Being a Professional Photographer Sucks, Study Concludes | Light Stalking

Being a Professional Photographer Sucks, Study Concludes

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This might not come as much of a revelation to some of you, but a review of occupations in the United States reveals that being a professional photographer really stinks.

Between the pressures of the rise of smartphones, exploding equipment expenses, and the plague of that guy who knows someone with a camera, professional photographers are experiencing more pressure than most jobs out there.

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Photo by Mohamed Almari from Pexels

In a list of the 25 worst jobs in the United States conducted by 24/7 Wall St., professional photography comes in at number 25 as one of the worst professions in the US.

How did 24/7 Wall St. arrive at this conclusion?

They reviewed data from CareerCast’s 2018 Jobs Rated Report and the U.S. Bureau of Labor Statistics that looked at everything from future job prospects to stability of income and the quality of the work environment.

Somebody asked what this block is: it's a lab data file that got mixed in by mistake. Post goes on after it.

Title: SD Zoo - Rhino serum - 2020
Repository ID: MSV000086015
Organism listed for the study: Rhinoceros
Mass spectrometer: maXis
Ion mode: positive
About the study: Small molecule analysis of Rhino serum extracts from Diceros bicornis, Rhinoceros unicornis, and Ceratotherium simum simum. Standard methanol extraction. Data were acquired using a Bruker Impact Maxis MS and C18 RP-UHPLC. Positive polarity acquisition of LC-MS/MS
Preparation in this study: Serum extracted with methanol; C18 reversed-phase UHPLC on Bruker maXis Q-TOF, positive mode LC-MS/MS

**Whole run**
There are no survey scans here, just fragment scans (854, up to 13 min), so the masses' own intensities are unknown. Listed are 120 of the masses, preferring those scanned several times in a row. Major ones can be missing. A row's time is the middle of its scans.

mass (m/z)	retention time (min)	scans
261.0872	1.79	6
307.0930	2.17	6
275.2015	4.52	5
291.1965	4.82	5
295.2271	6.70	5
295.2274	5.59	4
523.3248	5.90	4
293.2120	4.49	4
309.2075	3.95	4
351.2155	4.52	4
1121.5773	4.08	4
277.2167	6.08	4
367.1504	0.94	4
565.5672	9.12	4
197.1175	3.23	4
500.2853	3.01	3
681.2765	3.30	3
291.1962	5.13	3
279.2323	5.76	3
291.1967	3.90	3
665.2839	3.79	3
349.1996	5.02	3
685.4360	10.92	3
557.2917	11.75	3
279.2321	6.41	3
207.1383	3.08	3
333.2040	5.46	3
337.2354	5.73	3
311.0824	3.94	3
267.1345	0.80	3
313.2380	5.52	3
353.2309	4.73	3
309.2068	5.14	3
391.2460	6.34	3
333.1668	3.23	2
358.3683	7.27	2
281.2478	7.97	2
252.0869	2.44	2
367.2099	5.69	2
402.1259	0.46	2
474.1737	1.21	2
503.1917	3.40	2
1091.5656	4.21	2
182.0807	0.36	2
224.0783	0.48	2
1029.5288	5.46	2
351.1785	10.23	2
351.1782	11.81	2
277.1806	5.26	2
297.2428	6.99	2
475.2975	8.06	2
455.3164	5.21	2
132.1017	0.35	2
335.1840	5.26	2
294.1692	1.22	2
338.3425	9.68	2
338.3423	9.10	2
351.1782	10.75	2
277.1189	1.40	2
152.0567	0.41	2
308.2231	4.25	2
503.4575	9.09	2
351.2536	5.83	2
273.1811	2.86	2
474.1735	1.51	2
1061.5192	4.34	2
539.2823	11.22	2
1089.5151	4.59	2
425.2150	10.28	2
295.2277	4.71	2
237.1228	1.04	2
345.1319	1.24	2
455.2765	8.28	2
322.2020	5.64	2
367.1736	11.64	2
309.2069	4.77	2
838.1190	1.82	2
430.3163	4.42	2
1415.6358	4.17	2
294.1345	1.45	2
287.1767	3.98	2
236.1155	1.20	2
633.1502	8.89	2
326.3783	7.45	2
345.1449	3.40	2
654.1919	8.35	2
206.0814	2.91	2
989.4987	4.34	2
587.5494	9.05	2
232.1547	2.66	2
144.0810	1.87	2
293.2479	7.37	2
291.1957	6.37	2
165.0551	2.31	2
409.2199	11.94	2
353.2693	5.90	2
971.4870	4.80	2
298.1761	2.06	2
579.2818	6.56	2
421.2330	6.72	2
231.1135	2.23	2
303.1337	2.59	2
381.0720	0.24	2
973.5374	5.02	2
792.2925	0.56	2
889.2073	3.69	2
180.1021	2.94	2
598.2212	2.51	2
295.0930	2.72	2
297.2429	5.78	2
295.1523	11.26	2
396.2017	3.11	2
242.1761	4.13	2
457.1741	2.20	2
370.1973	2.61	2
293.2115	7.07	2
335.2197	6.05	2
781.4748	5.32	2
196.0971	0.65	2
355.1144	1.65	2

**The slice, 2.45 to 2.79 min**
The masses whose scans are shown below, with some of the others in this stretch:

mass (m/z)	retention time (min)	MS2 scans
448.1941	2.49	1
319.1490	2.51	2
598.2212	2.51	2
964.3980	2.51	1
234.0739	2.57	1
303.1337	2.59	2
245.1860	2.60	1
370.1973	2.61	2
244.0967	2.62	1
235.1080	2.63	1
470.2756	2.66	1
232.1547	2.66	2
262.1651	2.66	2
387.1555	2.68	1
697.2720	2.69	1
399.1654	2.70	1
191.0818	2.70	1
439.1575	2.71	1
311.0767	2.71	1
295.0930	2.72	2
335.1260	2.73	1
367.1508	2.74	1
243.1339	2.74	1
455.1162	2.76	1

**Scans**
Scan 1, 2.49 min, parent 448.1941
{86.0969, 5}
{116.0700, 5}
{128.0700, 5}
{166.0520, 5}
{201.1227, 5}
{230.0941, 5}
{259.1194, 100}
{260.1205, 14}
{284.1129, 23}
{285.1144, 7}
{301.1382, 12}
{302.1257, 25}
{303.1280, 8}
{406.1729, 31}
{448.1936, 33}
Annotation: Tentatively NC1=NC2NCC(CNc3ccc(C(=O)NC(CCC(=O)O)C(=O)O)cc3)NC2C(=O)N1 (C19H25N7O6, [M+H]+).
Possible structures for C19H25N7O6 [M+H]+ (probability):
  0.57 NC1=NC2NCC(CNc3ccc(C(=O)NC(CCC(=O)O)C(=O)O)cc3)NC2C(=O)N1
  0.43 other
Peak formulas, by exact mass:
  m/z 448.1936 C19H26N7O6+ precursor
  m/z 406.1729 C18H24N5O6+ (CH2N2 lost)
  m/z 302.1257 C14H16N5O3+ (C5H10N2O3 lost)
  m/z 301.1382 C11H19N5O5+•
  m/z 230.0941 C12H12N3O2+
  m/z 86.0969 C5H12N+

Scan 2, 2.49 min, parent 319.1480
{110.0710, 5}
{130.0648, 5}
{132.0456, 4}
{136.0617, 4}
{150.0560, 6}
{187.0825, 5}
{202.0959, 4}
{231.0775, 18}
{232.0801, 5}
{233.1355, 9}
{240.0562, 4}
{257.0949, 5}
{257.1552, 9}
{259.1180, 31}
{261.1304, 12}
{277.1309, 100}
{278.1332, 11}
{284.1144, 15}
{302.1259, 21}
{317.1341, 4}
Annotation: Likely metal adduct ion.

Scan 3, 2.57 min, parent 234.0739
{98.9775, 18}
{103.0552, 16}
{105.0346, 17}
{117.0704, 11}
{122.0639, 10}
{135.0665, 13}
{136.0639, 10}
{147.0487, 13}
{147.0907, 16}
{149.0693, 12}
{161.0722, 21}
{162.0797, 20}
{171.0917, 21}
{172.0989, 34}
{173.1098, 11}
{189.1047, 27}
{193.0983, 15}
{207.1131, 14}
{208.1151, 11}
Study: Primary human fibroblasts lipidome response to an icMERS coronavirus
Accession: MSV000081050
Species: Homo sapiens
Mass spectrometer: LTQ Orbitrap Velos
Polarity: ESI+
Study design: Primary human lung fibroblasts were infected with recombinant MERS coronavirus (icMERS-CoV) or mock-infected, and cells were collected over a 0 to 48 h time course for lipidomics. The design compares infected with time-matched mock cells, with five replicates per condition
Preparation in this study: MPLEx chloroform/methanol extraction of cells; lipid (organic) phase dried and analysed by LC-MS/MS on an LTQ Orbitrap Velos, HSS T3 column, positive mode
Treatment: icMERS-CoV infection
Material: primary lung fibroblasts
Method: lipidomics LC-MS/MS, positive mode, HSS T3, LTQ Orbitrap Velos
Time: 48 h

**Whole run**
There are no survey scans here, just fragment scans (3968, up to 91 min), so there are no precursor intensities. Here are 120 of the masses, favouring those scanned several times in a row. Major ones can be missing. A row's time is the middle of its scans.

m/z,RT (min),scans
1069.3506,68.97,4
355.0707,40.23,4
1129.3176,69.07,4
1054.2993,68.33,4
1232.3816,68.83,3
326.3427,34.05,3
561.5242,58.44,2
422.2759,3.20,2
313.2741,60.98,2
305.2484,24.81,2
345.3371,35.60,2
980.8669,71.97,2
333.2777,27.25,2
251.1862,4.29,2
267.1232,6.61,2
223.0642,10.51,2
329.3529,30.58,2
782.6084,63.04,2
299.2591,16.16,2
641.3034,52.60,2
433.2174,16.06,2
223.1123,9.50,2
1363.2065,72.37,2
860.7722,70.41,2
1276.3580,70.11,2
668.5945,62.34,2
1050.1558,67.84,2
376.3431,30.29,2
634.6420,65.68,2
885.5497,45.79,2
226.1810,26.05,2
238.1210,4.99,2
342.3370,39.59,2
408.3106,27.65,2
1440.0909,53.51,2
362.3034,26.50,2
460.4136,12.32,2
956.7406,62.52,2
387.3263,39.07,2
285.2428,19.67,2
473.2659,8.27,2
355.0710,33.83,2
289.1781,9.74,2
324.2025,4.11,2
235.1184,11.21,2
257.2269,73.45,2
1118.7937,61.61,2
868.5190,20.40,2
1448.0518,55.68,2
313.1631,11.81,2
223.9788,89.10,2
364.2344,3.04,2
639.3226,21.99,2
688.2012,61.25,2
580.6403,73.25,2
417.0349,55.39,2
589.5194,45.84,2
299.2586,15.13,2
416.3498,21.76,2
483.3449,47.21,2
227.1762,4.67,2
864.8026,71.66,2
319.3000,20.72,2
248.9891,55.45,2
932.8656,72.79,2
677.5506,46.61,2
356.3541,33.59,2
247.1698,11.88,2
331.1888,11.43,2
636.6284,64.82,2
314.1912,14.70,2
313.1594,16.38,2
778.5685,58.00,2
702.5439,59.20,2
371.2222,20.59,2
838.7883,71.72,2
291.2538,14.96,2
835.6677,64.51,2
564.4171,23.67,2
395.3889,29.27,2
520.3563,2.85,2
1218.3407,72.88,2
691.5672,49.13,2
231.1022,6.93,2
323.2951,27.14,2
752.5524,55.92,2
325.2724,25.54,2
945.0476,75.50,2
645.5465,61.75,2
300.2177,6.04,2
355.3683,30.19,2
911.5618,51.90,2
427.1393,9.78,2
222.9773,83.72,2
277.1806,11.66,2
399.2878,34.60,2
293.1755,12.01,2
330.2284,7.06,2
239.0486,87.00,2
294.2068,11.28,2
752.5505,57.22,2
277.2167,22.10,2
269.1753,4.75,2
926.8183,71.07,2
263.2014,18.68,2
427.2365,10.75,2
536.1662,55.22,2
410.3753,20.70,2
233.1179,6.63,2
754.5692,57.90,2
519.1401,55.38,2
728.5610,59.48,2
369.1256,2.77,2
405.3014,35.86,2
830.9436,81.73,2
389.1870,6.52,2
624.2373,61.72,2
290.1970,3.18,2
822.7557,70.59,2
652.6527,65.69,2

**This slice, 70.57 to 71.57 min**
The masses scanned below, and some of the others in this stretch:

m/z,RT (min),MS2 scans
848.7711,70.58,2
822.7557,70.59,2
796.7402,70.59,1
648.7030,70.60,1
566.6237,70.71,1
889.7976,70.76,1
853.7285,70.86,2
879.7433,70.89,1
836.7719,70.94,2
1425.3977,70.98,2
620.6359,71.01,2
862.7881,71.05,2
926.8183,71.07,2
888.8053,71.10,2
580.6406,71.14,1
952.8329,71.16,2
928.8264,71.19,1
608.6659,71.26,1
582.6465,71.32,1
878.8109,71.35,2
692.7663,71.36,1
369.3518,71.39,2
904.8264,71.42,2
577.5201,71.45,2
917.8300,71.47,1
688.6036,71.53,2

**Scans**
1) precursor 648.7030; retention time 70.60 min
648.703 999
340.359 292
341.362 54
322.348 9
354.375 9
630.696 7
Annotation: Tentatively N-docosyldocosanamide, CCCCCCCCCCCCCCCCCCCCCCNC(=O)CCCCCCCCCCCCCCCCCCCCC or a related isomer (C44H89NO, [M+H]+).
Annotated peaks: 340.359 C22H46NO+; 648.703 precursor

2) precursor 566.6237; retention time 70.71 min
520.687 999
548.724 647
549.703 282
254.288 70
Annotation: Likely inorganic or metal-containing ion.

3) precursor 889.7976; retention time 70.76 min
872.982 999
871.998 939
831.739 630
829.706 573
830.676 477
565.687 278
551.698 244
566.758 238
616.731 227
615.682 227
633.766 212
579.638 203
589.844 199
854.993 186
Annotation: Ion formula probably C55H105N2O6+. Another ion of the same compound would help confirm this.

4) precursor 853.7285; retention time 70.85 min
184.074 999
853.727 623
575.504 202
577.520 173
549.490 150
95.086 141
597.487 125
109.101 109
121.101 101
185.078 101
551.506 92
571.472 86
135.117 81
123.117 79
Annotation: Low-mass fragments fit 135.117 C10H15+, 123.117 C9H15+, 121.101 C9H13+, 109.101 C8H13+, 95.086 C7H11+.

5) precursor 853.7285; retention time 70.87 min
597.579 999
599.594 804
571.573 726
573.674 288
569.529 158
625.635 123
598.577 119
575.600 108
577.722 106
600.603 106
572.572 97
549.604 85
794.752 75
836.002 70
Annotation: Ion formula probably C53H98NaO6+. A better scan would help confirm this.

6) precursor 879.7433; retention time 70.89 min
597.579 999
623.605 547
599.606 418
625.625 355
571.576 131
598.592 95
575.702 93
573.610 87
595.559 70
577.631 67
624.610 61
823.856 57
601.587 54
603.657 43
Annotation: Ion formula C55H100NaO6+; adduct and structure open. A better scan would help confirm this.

To further drive home the report’s findings, there is also the much more indicative “expected decline” in the number of professional photographers between 2016 and 2026. The job is expected to shed some 5.6% of its positions while most jobs in the US will grow some 7% during the same period.

Interestingly, 24/7 Wall St. says that “Thanks to camera-equipped smartphones some aspects of photography are more accessible for non-professionals…Other photography jobs could be eliminated as companies choose to hire freelancers rather than keeping salaried photographers on their payrolls.”

And it isn’t like professional photographers are rolling in the dough already. 24/7 Wall St. also reports that the average professional photographer makes $USD 34,000. That’s a couple of grand under the median for all jobs in the US, which stands at $37,690 according to PetaPixel.

The question is: Does hiring freelance photographers not count as hiring a professional photographer?

That kind of implies that freelance photographers are not professional photographers or some variant of that. Depending on how you count freelance photographers, photography may or may not experience a decline in numbers.

What do you think? Let us know your thoughts in the comments.

About the author

    Kehl Bayern

    Kehl is our staff photography news writer and has over a decade of experience in online media and publishing and you can get to know him better here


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